Halaby clearly feels disregarded by an art world she is convinced she could have contributed to. She assumes a clear perspective on why she has not penetrated these galleries, and it has nothing to do with her work. “In 1976 I came to New York because it is an intellectual center but I was rejected because I’m Palestinian for one, an Arab, Palestinian female in a Jewish Zionist art world. It takes years to read people’s minds, but people see you as other, not part of them, you’re not really part of what they’re doing.” Artists of the caliber and success of Mona Hatoum, for example, do not inform Halaby’s worldview.

If Halaby seems part of the old guard, Zena El-Khalil represents a younger savvy generation that shuttles between societies with a more sophisticated cultural understanding. Born in Lebanon, raised in Africa, she arrived in New York City two and a half years ago with an established interest in Arab culture.

She shares the difficulty Halaby had with integrating into America and cultivated her interest in Arab art because, according to her, “it’s not mainstream but fresh because it is not part of the corporate gallery system for mass consumption, therefore you can find honest art.” Her reaction to the commercial New York art world speaks in the same terms of disgust and disdain as Halaby, but El-Khalil’s perspective is different. “I don’t want to be part of the art world, it sickens me,” she explains her rejection of New York’s consumer-focused artwork.

El-Khalil’s enthusiasm for the subject matter is obvious and her choices in the exhibit make it obvious her ideas of Palestinian art are more worldly and connected to universal ideas. When asked to identify the best work, in her opinion, she guides me to the submissions by Palestine-based artists, Mohammad Abu Sil and Mohammad Al Hawajli. They had mailed their submissions in June but after being detained by Israeli authorities the packages reached El-Khalil in September. Bureaucratic hoops are in place to help control the movement of ideas and exchange between Palestinians.

Movement is at the forefront of El-Khalil’s conception of this show and she shares an important theme she sees again and again in Palestinian work— the longing for return.

“It is an embracing of the land, not so much about fighting or revolution, it is more about not giving up hope and being true to the land,” she explains. It’s hard not to think that if it is all about nostalgia and fantasy, the organizers should have taken the time to install the work carefully— gray matting for woodcuts and images stacked high and shoved up against each other makes seeing or dreaming next to impossible.

New York media and galleries have disappointed Halaby and El-Khalil, they can’t quite understand why there has been total silence after blanketing art spaces and institutions and media with press materials. One can only suggest next time round they travel to the Clovis bookshop on Bedford Avenue where a provocative postcard (Ariel Sharon’s Ethnic Cleanser) does more than Bridges in challenging the hegemony of Israeli occupation, but this time with wit and a deep understanding of history.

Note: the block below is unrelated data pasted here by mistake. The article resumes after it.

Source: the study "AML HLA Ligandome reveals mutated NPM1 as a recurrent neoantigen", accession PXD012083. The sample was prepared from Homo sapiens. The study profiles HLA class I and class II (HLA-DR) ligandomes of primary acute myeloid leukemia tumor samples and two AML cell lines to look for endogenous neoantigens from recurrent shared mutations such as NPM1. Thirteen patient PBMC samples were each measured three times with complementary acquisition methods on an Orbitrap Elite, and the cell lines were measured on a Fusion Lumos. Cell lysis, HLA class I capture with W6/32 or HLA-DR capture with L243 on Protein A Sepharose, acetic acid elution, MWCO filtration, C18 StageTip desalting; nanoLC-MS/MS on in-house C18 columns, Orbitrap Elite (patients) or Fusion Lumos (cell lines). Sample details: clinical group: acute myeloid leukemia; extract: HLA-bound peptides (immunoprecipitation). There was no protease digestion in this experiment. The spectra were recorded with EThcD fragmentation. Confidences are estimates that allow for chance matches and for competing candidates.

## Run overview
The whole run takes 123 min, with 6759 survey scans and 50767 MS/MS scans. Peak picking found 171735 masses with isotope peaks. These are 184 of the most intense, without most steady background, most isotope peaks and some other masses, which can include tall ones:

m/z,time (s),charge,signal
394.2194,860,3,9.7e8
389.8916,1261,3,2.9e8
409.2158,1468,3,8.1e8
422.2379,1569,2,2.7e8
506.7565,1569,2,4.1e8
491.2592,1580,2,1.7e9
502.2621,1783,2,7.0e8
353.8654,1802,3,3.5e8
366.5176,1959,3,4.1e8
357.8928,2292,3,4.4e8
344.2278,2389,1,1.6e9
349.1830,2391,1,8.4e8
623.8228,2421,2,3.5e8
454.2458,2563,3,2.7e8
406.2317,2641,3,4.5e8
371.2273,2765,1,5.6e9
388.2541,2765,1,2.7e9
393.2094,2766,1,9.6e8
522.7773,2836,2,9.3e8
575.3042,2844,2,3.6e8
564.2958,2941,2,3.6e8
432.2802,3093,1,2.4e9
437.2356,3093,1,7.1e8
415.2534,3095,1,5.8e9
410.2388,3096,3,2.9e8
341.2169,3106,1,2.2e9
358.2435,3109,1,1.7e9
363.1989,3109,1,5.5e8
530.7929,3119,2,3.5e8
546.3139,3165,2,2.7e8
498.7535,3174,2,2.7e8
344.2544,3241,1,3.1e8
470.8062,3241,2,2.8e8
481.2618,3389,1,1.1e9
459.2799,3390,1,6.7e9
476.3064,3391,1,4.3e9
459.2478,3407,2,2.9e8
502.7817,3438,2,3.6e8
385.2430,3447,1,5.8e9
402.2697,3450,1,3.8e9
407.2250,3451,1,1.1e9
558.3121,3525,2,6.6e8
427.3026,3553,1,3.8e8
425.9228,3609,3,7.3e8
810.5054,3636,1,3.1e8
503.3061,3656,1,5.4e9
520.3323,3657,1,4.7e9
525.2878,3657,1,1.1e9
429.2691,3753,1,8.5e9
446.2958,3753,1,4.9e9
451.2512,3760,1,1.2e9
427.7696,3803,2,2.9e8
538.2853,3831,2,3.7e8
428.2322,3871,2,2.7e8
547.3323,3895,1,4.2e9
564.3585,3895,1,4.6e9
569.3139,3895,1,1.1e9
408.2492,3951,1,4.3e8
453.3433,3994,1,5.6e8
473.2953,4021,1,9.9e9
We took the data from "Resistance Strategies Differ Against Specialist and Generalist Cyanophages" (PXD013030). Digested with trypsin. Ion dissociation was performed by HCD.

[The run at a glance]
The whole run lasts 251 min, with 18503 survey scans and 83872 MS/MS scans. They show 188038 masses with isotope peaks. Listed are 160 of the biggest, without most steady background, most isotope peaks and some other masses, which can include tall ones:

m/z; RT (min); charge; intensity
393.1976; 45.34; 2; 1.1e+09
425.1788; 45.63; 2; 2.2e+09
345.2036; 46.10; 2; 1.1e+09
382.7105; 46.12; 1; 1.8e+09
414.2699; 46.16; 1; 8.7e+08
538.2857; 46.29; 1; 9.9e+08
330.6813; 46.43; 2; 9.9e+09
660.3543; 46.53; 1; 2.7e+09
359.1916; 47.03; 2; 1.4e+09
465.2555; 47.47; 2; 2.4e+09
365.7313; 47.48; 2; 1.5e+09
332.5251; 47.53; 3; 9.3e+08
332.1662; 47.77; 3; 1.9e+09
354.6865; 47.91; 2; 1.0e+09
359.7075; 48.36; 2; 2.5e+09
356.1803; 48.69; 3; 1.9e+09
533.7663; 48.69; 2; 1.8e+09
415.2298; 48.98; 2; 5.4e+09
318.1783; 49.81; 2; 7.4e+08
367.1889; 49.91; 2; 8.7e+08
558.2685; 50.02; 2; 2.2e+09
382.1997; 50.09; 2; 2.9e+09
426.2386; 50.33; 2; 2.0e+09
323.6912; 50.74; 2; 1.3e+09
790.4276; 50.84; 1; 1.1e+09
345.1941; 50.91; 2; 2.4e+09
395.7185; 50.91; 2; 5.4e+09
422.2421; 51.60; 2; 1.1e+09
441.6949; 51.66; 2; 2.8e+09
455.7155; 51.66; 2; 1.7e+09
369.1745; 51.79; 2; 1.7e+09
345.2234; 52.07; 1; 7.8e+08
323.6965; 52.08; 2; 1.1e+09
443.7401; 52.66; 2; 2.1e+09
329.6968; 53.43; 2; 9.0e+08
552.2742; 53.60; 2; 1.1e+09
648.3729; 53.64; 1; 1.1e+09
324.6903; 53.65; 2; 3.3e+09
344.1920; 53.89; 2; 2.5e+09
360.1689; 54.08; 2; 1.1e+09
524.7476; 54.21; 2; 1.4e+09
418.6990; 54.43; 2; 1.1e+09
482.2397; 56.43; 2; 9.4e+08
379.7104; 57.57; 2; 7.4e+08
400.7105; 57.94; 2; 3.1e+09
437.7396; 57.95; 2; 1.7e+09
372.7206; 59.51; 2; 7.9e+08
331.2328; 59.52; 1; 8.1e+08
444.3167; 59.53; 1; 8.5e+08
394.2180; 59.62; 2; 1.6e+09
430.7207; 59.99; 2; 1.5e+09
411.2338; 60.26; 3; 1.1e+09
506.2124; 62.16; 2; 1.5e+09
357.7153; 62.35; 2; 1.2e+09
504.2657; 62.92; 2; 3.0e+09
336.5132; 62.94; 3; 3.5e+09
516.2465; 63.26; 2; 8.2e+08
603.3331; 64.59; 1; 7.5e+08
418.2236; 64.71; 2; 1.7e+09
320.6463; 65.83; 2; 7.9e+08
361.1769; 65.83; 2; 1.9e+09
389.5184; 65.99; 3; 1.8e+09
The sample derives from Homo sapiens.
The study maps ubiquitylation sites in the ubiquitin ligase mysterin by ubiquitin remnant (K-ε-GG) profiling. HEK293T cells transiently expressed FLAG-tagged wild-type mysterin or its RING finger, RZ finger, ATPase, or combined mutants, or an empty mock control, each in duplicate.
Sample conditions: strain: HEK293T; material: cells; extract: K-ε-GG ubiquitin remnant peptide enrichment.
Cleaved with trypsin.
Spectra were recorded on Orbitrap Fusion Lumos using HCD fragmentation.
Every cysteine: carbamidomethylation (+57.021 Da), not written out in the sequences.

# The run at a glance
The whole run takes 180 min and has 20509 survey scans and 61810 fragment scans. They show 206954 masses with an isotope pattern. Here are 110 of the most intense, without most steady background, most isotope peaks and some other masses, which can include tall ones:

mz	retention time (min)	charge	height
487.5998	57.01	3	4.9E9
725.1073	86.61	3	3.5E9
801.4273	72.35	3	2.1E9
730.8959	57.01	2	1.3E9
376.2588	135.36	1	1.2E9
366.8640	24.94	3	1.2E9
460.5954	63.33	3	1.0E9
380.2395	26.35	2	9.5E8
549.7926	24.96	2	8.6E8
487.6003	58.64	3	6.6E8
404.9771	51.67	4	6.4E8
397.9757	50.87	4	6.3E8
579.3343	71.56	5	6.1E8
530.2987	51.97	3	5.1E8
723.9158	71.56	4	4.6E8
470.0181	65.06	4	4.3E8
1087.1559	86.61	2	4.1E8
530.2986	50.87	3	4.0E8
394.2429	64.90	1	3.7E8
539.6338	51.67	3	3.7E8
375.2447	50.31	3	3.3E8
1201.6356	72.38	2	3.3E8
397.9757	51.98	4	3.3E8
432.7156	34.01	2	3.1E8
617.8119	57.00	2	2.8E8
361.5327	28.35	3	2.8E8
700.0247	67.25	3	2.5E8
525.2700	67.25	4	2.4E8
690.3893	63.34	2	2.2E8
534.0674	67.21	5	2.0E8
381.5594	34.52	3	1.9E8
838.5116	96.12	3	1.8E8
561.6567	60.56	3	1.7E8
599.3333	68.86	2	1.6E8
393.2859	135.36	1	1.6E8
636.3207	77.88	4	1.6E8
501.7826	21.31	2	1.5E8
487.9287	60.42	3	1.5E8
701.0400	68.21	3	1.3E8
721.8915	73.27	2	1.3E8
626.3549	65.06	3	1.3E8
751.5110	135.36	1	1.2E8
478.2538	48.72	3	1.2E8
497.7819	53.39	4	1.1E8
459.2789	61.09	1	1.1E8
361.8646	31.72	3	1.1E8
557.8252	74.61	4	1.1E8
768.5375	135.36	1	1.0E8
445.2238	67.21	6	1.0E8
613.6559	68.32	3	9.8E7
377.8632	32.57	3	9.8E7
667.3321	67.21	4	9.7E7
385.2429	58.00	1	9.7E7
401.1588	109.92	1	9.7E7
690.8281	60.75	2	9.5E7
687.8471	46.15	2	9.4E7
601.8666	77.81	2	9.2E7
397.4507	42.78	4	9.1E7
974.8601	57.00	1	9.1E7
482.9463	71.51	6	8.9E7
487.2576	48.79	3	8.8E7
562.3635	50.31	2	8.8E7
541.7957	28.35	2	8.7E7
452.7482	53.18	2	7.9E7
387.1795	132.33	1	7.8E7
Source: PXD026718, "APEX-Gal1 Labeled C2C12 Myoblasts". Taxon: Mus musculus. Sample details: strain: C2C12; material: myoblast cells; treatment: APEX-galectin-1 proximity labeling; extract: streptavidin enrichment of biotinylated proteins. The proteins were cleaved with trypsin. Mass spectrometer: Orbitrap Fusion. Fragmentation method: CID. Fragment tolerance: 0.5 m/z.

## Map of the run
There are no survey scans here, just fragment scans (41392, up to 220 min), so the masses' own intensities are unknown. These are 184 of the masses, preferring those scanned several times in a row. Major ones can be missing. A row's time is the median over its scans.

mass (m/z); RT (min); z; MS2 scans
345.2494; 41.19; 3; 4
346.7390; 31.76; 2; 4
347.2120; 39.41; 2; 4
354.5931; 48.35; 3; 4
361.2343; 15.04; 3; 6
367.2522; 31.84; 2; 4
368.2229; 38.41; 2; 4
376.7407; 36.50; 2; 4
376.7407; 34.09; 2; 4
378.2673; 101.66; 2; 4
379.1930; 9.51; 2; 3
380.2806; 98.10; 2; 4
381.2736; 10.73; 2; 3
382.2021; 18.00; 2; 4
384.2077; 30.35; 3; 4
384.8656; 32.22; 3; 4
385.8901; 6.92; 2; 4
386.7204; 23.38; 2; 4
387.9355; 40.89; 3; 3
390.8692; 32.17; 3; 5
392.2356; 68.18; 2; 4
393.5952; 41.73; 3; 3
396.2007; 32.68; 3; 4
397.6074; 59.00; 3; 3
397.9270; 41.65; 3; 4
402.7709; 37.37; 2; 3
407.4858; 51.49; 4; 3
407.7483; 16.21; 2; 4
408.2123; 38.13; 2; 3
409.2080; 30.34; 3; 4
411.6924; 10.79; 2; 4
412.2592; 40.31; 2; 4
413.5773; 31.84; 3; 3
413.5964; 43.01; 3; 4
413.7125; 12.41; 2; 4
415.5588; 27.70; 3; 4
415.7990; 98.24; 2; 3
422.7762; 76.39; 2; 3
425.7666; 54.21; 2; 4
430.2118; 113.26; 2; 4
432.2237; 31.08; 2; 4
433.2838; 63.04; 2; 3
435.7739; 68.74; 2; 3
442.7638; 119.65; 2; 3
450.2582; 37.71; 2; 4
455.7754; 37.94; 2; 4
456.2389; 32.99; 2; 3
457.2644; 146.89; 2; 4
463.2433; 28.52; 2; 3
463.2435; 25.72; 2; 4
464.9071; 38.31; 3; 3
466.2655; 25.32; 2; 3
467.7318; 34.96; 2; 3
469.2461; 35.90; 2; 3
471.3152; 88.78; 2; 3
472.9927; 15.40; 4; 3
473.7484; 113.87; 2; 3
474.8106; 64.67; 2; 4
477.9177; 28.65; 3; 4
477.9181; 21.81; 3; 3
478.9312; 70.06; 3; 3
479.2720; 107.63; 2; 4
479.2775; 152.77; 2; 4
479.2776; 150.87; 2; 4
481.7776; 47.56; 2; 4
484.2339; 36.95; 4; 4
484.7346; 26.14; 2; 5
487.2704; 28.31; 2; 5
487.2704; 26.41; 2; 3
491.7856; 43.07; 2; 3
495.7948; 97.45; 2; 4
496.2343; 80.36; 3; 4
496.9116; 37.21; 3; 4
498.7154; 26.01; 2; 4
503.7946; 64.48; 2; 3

Neutral Nurturing

In contrast to the Bridges exhibit, The Same Sky, like all shows at Gallery 438, thrives on an organic mushrooming of perspectives. Lois Stavsky describes Gallery 438 with a quiet pride. The one room gallery occupies the end of a hallway. During the day, it is sunlit while at night the High School’s fluorescent bulbs flood the space with humming light.

Gallery 438 began eight years ago through a local grant that allowed the art teachers to mount a small number of shows. When the teachers threatened to close the space because of classroom overcrowding, Stavsky couldn’t let that happen. Someone tipped her off about 438’s marketability to granting foundations. She has since been able to generate the $4,000 a year needed to keep the gallery running. 438 has been featured in neighborhood and ethnic papers for years and earlier this year was chosen by MetLife Foundation as a model program and awarded for its success in bringing community, teachers, students and their families together.

High Schools are interactive environments, where fashion, music and language mean as much as the books you read or what your teachers say. Stavsky sees this and has cultivated an outlet that is more than a gallery but a space for cultural production and exchange. Students submit writing on given topics. The resulting ‘zine-like booklets are funny, warm, clever and deep. In the booklet titled, I AM WHAT I AM: A Collection of Writings On Identity, one girl writes, “I am a candy yams and sweet potato pie.” “I am the Latin attitude and New York’s effect,” another teenager realizes. A reminder of what it means to be outside the mainstream and how critical it is that there is an outlet to express this position.

Gallery 438 and its affiliated writing projects successfully draw an audience to and help it to notice that Seward Park High School, located at the corner of Essex and Grand, is unique for inner-city schools, since it reflects its community. White teachers, Asian and Latino teens, black security guards, and the school is in a transitional zone from its orientation to the local neighborhood to one that receives bused students from Harlem and Washington Heights to fill its classrooms. The gentrifying waves of white families that have been filling the Lower East Side are choosing boutique institutions for their kids rather than places like Seward Park.